For permanent identification recognizable by the USDA and various goat registries, a metal tag on his collar will not cut it! Your goat must be tattooed, microchipped, or ear tagged. Permanent ID is required to receive a certificate of veterinary inspection (CVI) for legally taking your goat across state lines, and for conforming to certain public land area regulations, events, etc. It may also help reunite you with your goat should he ever be lost or stolen.
“I don’t know whether my goat has a permanent ID.”
Unless your goat has ear tags, an existing identification may not be obvious. The first place to look is inside the ears. Take an alcohol swab and thoroughly clean the insides, then shine a flashlight through from the back. Tattoos will show as a series of small dots inside the ear. LaMancha type goats without external ears may be tattooed under the tail. Lift the tail and wipe the underside clean. Look for a series of dots in the bare skin on either side.
If there are no tattoos, you can ask your vet to scan your goat for microchips. Microchips are placed either at the base of the ear or the underside of the tail.
If your goat does NOT have a permanent ID…
It’s time he got one! To be clear, your goats should have been given a permanent ID by the breeder. It may be worthwhile to contact the breeder and see if they can tag/tattoo/microchip your goat for you. Ideally, the goat’s permanent ID should reflect its place of birth.
If getting a permanent ID from the breeder is not feasible, you need to call your State Veterinary Office. They will assign you a premises ID number and herd/scrapie ID number. Once you have these numbers you need to decide how you wish to identify your goat. You may be able to get free government-provided ear tags and an applicator depending on whether the free tag program was funded that year. Ear tags are probably the easiest route, but many packgoat owners prefer not to use them for aesthetic reasons, and because ear tags sometimes get lost, leaving a hole or notch in the ear and requiring the goat to be re-tagged.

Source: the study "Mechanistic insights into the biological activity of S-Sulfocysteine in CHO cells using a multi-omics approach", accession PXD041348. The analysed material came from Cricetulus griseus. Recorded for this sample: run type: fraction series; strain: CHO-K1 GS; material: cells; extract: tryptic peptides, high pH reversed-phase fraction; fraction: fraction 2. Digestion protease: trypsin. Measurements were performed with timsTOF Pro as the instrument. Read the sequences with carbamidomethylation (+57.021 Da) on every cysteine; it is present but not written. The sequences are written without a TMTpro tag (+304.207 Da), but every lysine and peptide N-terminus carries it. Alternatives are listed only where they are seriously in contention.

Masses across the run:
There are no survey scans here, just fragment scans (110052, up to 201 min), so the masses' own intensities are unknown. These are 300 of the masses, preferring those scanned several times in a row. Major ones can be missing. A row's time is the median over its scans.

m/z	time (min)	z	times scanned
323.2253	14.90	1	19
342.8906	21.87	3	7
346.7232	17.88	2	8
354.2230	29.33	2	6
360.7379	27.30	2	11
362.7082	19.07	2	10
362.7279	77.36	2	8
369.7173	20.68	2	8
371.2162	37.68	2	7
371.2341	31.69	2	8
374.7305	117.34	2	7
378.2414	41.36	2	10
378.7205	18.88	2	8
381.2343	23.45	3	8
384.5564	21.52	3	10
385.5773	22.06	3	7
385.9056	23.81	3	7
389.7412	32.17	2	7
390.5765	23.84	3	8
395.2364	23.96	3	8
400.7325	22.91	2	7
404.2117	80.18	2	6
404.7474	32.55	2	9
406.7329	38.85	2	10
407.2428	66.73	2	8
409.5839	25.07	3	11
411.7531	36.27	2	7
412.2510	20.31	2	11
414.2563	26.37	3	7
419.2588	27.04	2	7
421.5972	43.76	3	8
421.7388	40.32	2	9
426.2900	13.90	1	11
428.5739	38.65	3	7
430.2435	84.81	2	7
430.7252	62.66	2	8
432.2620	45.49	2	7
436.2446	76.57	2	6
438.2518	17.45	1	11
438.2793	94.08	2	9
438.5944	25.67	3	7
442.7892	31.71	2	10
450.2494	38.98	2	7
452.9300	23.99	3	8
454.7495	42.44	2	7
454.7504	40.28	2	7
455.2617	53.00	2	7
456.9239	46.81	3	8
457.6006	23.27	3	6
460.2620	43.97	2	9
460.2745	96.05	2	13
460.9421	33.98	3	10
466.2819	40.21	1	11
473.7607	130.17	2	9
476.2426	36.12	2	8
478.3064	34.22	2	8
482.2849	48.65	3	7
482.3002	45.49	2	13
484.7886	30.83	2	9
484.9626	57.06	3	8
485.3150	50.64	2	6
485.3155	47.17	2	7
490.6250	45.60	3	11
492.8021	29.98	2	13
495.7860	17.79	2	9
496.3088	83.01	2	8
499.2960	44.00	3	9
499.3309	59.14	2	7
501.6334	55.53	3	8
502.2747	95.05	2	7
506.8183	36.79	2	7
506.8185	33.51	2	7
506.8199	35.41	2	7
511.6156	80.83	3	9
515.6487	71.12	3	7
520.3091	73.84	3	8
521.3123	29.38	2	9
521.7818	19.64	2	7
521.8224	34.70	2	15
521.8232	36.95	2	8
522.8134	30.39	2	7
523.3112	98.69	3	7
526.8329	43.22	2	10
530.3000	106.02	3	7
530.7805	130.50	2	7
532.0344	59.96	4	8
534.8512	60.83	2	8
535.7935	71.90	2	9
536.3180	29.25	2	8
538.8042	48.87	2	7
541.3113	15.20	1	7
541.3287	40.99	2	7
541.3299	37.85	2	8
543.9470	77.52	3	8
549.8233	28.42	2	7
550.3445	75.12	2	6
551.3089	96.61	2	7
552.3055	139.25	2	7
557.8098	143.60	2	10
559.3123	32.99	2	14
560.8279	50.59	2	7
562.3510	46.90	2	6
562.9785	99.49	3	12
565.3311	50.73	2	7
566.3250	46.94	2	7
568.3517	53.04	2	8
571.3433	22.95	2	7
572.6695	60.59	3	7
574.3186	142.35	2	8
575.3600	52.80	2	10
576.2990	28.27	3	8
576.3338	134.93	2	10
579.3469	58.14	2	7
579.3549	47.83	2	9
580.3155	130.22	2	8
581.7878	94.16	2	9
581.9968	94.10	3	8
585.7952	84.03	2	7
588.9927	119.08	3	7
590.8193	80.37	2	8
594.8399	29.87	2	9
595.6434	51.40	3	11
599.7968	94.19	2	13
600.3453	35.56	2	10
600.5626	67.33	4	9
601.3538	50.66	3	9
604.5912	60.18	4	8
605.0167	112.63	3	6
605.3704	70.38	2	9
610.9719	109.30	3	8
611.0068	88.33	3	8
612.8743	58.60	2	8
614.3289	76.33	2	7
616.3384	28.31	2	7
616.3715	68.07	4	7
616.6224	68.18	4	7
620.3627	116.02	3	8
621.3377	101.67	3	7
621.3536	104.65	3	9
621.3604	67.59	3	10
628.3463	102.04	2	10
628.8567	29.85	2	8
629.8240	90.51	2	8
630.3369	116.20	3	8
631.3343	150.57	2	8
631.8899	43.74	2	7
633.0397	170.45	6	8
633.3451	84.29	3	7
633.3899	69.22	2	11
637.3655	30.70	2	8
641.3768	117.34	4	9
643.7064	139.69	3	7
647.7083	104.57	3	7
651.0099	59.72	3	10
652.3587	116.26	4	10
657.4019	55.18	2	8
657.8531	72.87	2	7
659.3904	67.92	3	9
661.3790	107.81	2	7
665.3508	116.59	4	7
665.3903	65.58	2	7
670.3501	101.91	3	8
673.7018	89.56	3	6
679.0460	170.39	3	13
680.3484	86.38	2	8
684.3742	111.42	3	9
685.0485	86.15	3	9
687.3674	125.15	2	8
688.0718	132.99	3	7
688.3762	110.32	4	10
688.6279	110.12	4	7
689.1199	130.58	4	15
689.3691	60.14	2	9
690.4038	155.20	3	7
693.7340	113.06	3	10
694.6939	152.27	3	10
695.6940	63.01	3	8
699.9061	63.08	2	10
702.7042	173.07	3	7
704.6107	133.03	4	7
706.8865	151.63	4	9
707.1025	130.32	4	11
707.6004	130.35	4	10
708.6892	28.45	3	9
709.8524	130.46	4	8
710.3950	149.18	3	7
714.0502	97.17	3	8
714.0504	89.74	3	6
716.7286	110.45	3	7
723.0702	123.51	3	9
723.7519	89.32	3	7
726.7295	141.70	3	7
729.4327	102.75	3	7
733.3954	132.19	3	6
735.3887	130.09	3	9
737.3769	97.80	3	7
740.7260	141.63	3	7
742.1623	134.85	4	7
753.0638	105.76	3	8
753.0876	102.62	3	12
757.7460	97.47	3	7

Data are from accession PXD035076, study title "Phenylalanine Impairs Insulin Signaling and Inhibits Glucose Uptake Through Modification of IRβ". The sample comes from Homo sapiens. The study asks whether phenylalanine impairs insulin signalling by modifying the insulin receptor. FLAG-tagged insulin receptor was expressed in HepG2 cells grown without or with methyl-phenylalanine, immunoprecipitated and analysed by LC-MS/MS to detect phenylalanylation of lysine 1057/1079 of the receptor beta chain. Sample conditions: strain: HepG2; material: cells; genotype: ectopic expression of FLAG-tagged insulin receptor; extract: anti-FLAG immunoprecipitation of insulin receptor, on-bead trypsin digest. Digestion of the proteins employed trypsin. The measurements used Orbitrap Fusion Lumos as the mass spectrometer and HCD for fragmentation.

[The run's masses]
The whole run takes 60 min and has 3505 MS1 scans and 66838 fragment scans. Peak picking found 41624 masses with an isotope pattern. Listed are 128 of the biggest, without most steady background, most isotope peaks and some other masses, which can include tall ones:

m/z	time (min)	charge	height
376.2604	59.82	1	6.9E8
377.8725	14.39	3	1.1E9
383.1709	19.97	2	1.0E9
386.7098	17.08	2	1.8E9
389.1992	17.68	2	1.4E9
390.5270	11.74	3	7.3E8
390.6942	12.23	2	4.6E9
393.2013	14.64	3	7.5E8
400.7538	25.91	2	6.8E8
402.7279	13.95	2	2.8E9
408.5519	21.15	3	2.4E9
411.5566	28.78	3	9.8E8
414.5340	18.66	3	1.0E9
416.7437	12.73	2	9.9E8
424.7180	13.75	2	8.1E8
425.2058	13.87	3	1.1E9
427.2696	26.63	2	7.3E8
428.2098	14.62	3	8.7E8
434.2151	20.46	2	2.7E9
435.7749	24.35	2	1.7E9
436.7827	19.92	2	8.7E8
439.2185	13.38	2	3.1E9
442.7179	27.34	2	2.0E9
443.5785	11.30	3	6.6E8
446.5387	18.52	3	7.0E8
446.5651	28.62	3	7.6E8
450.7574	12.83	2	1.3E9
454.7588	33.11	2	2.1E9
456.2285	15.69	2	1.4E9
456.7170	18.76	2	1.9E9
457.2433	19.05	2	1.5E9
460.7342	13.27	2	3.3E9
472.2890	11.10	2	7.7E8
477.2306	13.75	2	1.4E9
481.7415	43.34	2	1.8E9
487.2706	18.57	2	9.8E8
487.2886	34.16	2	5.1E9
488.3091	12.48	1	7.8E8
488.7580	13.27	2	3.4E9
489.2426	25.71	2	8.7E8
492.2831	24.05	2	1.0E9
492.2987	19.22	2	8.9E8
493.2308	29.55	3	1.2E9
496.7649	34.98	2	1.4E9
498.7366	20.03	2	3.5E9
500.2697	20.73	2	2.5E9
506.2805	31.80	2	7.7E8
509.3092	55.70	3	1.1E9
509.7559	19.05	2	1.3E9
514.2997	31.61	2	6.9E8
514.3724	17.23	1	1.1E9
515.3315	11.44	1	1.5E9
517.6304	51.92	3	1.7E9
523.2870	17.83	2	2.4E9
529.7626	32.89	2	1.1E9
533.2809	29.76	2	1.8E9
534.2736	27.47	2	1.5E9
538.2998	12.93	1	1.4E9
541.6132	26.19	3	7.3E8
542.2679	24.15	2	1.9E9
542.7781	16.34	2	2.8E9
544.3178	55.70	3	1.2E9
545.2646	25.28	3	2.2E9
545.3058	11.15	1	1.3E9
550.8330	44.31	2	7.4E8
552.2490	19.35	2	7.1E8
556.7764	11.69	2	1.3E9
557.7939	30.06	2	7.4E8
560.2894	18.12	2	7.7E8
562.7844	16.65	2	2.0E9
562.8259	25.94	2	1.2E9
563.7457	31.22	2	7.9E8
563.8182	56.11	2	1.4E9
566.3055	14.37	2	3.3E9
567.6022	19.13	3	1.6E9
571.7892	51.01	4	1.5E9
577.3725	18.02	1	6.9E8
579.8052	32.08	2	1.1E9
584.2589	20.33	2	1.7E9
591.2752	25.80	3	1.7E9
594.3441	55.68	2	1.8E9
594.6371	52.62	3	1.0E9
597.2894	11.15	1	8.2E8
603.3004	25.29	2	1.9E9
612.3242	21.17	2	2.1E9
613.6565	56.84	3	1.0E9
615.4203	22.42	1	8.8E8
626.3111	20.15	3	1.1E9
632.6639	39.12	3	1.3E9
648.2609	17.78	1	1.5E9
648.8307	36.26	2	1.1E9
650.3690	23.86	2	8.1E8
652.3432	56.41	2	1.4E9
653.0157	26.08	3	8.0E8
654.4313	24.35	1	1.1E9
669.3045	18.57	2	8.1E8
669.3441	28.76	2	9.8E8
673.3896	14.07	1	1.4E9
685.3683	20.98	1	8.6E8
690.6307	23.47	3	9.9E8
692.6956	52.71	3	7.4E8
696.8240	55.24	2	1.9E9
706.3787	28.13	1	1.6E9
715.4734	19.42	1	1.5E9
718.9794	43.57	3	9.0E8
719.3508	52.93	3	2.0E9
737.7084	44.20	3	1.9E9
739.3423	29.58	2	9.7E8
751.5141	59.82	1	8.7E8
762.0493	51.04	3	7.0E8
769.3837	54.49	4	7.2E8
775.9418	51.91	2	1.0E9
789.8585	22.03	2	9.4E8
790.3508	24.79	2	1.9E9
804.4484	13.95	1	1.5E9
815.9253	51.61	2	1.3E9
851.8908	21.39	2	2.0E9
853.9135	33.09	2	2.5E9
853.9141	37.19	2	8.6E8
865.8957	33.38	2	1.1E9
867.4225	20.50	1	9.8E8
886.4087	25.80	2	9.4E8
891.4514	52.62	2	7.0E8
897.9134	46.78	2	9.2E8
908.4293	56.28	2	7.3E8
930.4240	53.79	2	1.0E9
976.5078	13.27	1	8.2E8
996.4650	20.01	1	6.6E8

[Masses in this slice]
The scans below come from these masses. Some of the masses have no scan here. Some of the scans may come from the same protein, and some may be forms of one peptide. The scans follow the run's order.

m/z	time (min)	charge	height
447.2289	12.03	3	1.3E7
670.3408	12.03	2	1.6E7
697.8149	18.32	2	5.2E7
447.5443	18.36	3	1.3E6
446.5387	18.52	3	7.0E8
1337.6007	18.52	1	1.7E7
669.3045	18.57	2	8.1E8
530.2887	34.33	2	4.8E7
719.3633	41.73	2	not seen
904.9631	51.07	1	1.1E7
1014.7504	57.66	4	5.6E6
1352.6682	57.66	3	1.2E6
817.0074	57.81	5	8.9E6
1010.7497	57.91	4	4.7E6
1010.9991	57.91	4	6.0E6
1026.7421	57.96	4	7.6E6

Tattoos are another common ID method, and for these you will need to acquire a tattooing kit. These can be found in livestock supply catalogues, feed stores, or borrowed from a livestock producer in your area. Tattoos can be applied inside one or both ears. Usually, the herd ID is tattooed in the right ear and the goat’s individual ID number is tattooed in the left. For earless LaMancha type goats, tattoos are applied in the loose skin on the underneath side of the tail referred to as the “tail web”. Green or black ink is used for tattooing, but green usually shows up best.
Microchips are a more recent ID method that is gaining popularity for its ease of use and resistance to tampering, getting lost, or fading away over time. Microchips are most commonly placed in the underneath side of the tail but can also be placed at the base of the ear where it joins the back of the head.
If you are not comfortable tagging, tattooing, or microchipping your goat, speak to your vet or a knowledgeable goat person in your area. If you only own a few goats, it may be more cost effective to have a vet ID your goats than to buy the necessary equipment to do it yourself. On the other hand, if you have a lot of goats or plan to go into breeding, it pays to buy the equipment and learn how to use it yourself.